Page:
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POLITICS: DEMOS CALL VOTE A VICTORY FOR FREE SPEECH. REPUBLICANS SEEK REVENGE FOR LEAVING FLAG UNPROTECTED.In action that simply poured more fuel on inflamed political fights about flag burning, the House fell 34 votes short Thursday of passing a constitutional amendment to allow flag protection.

Democratic leaders called the 254-177 vote - shy of the two-thirds needed for passage - a victory to protect the First Amendment freedom of speech.But Republican leaders vowed to flog Democrats this election year for leaving the flag unprotected. They complained the quick vote - just a week after the Supreme Court again ruled in favor of the right to burn the flag - did not allow veterans groups to mobilize planned national lobbying efforts for the amendment.

Rep. Wayne Owens, D-Utah, voted against the amendment and conceded that his vote will likely cause him political problems in Utah - where he figures residents favor the amendment "four or five to one . . . But I had to vote for what I feel is right."

Reps. Jim Hansen and Howard Nielson, both R-Utah, voted for the amendment, and were among those who vowed to make Democrats pay for killing it.

House Speaker Thomas Foley proclaimed the issue dead in the House for at least the rest of the year, saying "we don't need to go round and round and round" on the issue. But Senate Minority Leader Bob Dole said the Senate should vote on it anyway by July 4.

Meanwhile, the National Republican Congressional Committee began faxing press releases attacking House Democrats who voted against the amendment for "flag wavering."

Owens said that, like most Democrats, he worried the amendment would erode freedom-of-speech guarantees.

In a speech on the House floor, Owens said, "The Bill of Rights has lasted 200 years without amendment, and I urge upon my colleagues that we reject this mischievous attempt to compromise the protections afforded us by that sacred document."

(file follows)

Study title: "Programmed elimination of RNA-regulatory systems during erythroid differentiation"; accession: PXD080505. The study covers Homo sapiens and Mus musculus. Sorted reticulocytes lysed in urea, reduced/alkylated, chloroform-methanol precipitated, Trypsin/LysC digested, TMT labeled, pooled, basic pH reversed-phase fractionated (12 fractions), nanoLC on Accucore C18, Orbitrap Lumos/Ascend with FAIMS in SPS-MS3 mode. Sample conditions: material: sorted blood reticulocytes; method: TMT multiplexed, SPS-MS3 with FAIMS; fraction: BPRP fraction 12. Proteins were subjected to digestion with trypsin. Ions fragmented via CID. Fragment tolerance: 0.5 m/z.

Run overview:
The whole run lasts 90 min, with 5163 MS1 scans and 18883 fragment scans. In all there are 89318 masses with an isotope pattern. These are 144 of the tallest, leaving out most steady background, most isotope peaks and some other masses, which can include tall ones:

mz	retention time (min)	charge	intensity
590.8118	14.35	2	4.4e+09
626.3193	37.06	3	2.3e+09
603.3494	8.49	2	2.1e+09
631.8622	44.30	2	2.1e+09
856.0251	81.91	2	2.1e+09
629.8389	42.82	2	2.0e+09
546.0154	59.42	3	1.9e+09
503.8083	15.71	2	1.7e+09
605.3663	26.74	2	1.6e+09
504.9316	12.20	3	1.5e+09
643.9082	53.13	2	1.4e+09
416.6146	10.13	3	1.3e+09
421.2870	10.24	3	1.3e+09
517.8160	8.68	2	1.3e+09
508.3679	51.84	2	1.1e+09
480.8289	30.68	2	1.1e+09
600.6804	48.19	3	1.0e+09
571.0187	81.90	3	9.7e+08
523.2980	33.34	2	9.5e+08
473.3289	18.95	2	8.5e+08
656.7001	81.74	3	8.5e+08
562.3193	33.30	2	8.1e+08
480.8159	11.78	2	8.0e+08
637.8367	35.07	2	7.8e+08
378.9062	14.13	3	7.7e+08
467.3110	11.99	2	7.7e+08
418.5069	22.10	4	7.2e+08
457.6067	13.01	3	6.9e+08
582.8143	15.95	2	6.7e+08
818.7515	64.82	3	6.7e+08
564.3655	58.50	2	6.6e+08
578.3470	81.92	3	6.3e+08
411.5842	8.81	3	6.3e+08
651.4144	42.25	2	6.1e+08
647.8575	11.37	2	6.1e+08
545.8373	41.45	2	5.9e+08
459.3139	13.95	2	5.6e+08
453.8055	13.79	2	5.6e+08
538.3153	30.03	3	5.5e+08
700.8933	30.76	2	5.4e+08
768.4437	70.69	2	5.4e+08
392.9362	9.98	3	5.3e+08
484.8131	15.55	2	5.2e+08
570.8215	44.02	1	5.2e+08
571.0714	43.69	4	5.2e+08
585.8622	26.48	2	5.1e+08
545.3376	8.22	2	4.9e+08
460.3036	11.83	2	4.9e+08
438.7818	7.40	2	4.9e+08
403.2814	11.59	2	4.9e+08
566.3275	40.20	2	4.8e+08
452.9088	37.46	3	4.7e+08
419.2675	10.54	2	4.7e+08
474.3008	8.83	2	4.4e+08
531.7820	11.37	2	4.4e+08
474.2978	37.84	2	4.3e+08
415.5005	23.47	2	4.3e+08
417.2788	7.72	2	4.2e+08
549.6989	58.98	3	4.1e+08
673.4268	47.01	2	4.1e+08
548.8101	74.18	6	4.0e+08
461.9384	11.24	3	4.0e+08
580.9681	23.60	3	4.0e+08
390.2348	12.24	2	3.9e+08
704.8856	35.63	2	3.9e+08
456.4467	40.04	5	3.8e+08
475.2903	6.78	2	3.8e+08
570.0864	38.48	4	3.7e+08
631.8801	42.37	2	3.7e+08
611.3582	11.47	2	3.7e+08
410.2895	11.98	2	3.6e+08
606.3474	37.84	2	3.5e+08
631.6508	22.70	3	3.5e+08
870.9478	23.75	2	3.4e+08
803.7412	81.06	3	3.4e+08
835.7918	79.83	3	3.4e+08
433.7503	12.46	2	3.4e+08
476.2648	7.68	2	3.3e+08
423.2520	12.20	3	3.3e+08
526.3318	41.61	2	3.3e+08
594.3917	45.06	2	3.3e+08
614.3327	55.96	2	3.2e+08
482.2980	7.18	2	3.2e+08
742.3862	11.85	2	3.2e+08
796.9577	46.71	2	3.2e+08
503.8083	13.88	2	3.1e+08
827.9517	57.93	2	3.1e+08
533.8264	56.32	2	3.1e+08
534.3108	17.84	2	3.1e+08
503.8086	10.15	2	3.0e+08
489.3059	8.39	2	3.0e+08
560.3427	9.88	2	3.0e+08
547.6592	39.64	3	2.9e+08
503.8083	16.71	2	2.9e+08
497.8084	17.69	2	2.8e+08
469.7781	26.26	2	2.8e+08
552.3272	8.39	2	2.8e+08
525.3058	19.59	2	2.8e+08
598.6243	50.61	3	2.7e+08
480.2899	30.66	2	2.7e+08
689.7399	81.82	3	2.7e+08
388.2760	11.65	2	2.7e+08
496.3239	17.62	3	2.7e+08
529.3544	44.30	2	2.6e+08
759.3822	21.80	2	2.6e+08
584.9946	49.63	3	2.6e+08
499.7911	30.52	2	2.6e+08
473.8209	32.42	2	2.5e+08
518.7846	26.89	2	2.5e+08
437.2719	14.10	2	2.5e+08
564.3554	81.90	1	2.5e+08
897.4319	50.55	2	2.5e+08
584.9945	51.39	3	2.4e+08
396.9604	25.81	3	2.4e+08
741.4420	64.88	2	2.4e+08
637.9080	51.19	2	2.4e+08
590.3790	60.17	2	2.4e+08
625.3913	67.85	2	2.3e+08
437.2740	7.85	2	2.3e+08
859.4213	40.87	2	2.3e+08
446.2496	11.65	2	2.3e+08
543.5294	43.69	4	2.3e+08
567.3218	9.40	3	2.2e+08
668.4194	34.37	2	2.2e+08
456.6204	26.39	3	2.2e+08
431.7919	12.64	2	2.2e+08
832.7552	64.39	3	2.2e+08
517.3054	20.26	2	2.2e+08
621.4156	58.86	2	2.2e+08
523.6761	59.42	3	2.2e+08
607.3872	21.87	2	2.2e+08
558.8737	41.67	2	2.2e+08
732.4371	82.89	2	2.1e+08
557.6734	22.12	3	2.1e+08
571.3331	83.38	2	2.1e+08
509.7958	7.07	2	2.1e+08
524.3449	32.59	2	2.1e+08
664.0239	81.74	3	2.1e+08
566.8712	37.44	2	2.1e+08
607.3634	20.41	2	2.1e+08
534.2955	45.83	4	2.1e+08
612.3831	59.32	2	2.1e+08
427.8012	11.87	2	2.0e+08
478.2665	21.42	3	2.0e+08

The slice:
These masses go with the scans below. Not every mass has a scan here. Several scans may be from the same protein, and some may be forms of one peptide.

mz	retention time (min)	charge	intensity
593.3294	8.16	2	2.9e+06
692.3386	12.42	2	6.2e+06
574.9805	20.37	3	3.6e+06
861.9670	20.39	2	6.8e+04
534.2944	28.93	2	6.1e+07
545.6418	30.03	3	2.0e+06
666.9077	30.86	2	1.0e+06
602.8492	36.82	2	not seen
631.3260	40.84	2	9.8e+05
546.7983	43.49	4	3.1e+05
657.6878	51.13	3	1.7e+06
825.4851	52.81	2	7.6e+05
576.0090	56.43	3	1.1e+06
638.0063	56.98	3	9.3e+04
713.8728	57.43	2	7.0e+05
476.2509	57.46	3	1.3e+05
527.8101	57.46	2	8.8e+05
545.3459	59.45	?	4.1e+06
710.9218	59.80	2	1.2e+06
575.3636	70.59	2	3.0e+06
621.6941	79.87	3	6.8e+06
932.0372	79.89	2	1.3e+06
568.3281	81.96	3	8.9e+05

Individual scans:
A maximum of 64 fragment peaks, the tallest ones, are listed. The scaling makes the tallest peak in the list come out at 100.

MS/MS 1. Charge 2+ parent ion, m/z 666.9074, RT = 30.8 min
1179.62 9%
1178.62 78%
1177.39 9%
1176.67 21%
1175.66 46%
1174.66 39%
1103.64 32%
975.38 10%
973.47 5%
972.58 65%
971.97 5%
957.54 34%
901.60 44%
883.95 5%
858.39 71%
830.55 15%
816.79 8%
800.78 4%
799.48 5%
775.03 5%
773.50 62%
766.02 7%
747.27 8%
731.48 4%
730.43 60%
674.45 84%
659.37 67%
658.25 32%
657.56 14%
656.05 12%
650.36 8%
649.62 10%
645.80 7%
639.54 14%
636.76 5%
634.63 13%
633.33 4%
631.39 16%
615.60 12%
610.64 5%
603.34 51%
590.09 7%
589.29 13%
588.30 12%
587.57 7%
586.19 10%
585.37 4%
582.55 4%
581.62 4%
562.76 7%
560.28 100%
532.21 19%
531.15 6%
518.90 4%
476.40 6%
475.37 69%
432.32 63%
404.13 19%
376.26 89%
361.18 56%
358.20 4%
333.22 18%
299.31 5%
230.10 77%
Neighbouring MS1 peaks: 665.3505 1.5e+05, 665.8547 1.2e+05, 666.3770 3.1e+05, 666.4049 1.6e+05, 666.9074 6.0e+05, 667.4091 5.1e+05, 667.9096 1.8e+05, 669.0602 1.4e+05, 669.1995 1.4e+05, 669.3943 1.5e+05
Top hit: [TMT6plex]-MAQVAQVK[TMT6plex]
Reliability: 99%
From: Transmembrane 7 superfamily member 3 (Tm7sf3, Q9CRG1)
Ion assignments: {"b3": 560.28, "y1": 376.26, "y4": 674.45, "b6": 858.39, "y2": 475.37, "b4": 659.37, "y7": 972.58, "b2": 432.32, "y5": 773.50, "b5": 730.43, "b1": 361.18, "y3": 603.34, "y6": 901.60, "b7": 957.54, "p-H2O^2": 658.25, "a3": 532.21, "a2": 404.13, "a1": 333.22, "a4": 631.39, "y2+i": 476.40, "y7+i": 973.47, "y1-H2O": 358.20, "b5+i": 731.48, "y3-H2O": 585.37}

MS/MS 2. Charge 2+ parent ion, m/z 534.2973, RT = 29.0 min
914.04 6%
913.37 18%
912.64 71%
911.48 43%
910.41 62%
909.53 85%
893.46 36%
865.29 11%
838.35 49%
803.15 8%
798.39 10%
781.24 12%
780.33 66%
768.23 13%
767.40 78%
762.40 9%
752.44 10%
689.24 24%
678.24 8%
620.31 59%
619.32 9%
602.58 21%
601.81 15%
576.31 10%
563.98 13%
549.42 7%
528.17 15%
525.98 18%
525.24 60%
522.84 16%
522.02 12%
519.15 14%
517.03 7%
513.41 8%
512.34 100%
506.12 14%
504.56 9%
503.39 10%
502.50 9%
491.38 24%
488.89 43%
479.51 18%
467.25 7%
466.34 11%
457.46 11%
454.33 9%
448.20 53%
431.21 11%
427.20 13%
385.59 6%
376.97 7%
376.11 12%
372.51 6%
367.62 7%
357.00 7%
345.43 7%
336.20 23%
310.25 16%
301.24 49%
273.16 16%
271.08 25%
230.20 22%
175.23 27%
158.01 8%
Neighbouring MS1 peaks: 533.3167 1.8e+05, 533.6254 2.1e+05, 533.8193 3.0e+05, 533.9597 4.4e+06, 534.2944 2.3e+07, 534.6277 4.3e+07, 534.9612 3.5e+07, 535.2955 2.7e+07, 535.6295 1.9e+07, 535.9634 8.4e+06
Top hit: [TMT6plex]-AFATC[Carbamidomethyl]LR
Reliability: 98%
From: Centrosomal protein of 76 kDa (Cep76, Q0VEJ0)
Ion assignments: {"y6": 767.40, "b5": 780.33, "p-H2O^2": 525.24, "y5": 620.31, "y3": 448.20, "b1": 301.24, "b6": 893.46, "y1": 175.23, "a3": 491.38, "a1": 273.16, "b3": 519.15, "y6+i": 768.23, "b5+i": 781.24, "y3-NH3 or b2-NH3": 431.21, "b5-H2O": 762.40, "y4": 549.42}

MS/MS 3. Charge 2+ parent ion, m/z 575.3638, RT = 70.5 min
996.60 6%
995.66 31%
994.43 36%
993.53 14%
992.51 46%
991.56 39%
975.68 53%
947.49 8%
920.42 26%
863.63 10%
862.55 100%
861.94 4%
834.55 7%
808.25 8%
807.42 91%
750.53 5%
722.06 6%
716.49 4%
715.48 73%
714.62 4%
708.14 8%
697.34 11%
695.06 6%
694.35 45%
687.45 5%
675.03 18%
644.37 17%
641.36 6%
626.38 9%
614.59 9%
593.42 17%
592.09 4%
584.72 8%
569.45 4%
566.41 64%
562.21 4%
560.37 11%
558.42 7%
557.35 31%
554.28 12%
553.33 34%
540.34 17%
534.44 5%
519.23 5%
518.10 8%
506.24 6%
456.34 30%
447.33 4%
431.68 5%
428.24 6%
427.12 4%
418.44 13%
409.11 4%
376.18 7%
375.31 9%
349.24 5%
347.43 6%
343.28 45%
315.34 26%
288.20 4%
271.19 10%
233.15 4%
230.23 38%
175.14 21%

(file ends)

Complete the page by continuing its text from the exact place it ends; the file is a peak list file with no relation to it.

He said in an interview that he feels flag burning "is a passing thing" _ but abhorrent _ that would disappear if politicians quit drawing attention to it. "If we don't make a fuss about it, then like other foolish and repulsive practices this will pass as well."

He said he expects attacks from Republicans but hopes voters will look at his actions objectively.

"You do the right thing and hope that in the end that people agree with you or are adequately tolerant. On this issue, I think I am looking for their tolerance," he said.

Meanwhile, Nielson said, "I think we have to protect the flag. . .. I think the constitutional amendment is the best route," adding that he plans to "blast" those who voted against it. He estimates that 80 percent of the people in his district support the amendment.

Hansen said he rejects Democratic arguments that the amendment would do violence to the Bill of Rights.

"If that is truly the case, then we've done violence 26 previous times with 26 previous amendments," he said. "My vote today is not to mandate a change in the Constitution, it is a vote to give the citizens of this great nation the opportunity to decide."

If both houses eventually pass the amendment by two-thirds votes, then three-fourths of the states would have to ratify it before it became part of the Constitution.

In a Senate Judiciary Committee hearing Thursday on the flag amendment, which proceeded at the same time as the House debate, Sen. Orrin Hatch, R-Utah, said that the flag amendment would not hurt the Bill of Rights.

"In my view, the flag amendment does not amend the First Amendment. It overturns two (court) decisions that I believe were wrongly decided," he said.

After the House killed the flag amendment, it also voted 236-179 to reject a proposed simple statute designed to outlaw flag desecration that was deemed likely to provoke violence. Hansen, Nielson and Owens all voted against it.

Congress tried last year to protect the flag from desecration through a similar statute, which the Supreme Court ruled was unconstitutional last week.

During the emotional seven-hour debate on the flag amendment Thursday, numerous lawmakers tried to wrap their views in powerful symbols.

For example, Rep. Henry Hyde, R-Ill, said the flag is unique because "too many people have paid for it with their blood. . .. Too many have marched behind it. Too many have slept in a box under it. Too many kids and parents and widows have accepted this triangle as the last remembrance of their most precious son."

But Foley, making a rare floor speech, said, "We should not amend the Constitution of the United States to reach the sparse and scattered and despicable conduct of a few who would dishonor the flag or defile it."

Foley cast only his second vote since becoming speaker to oppose the amendment.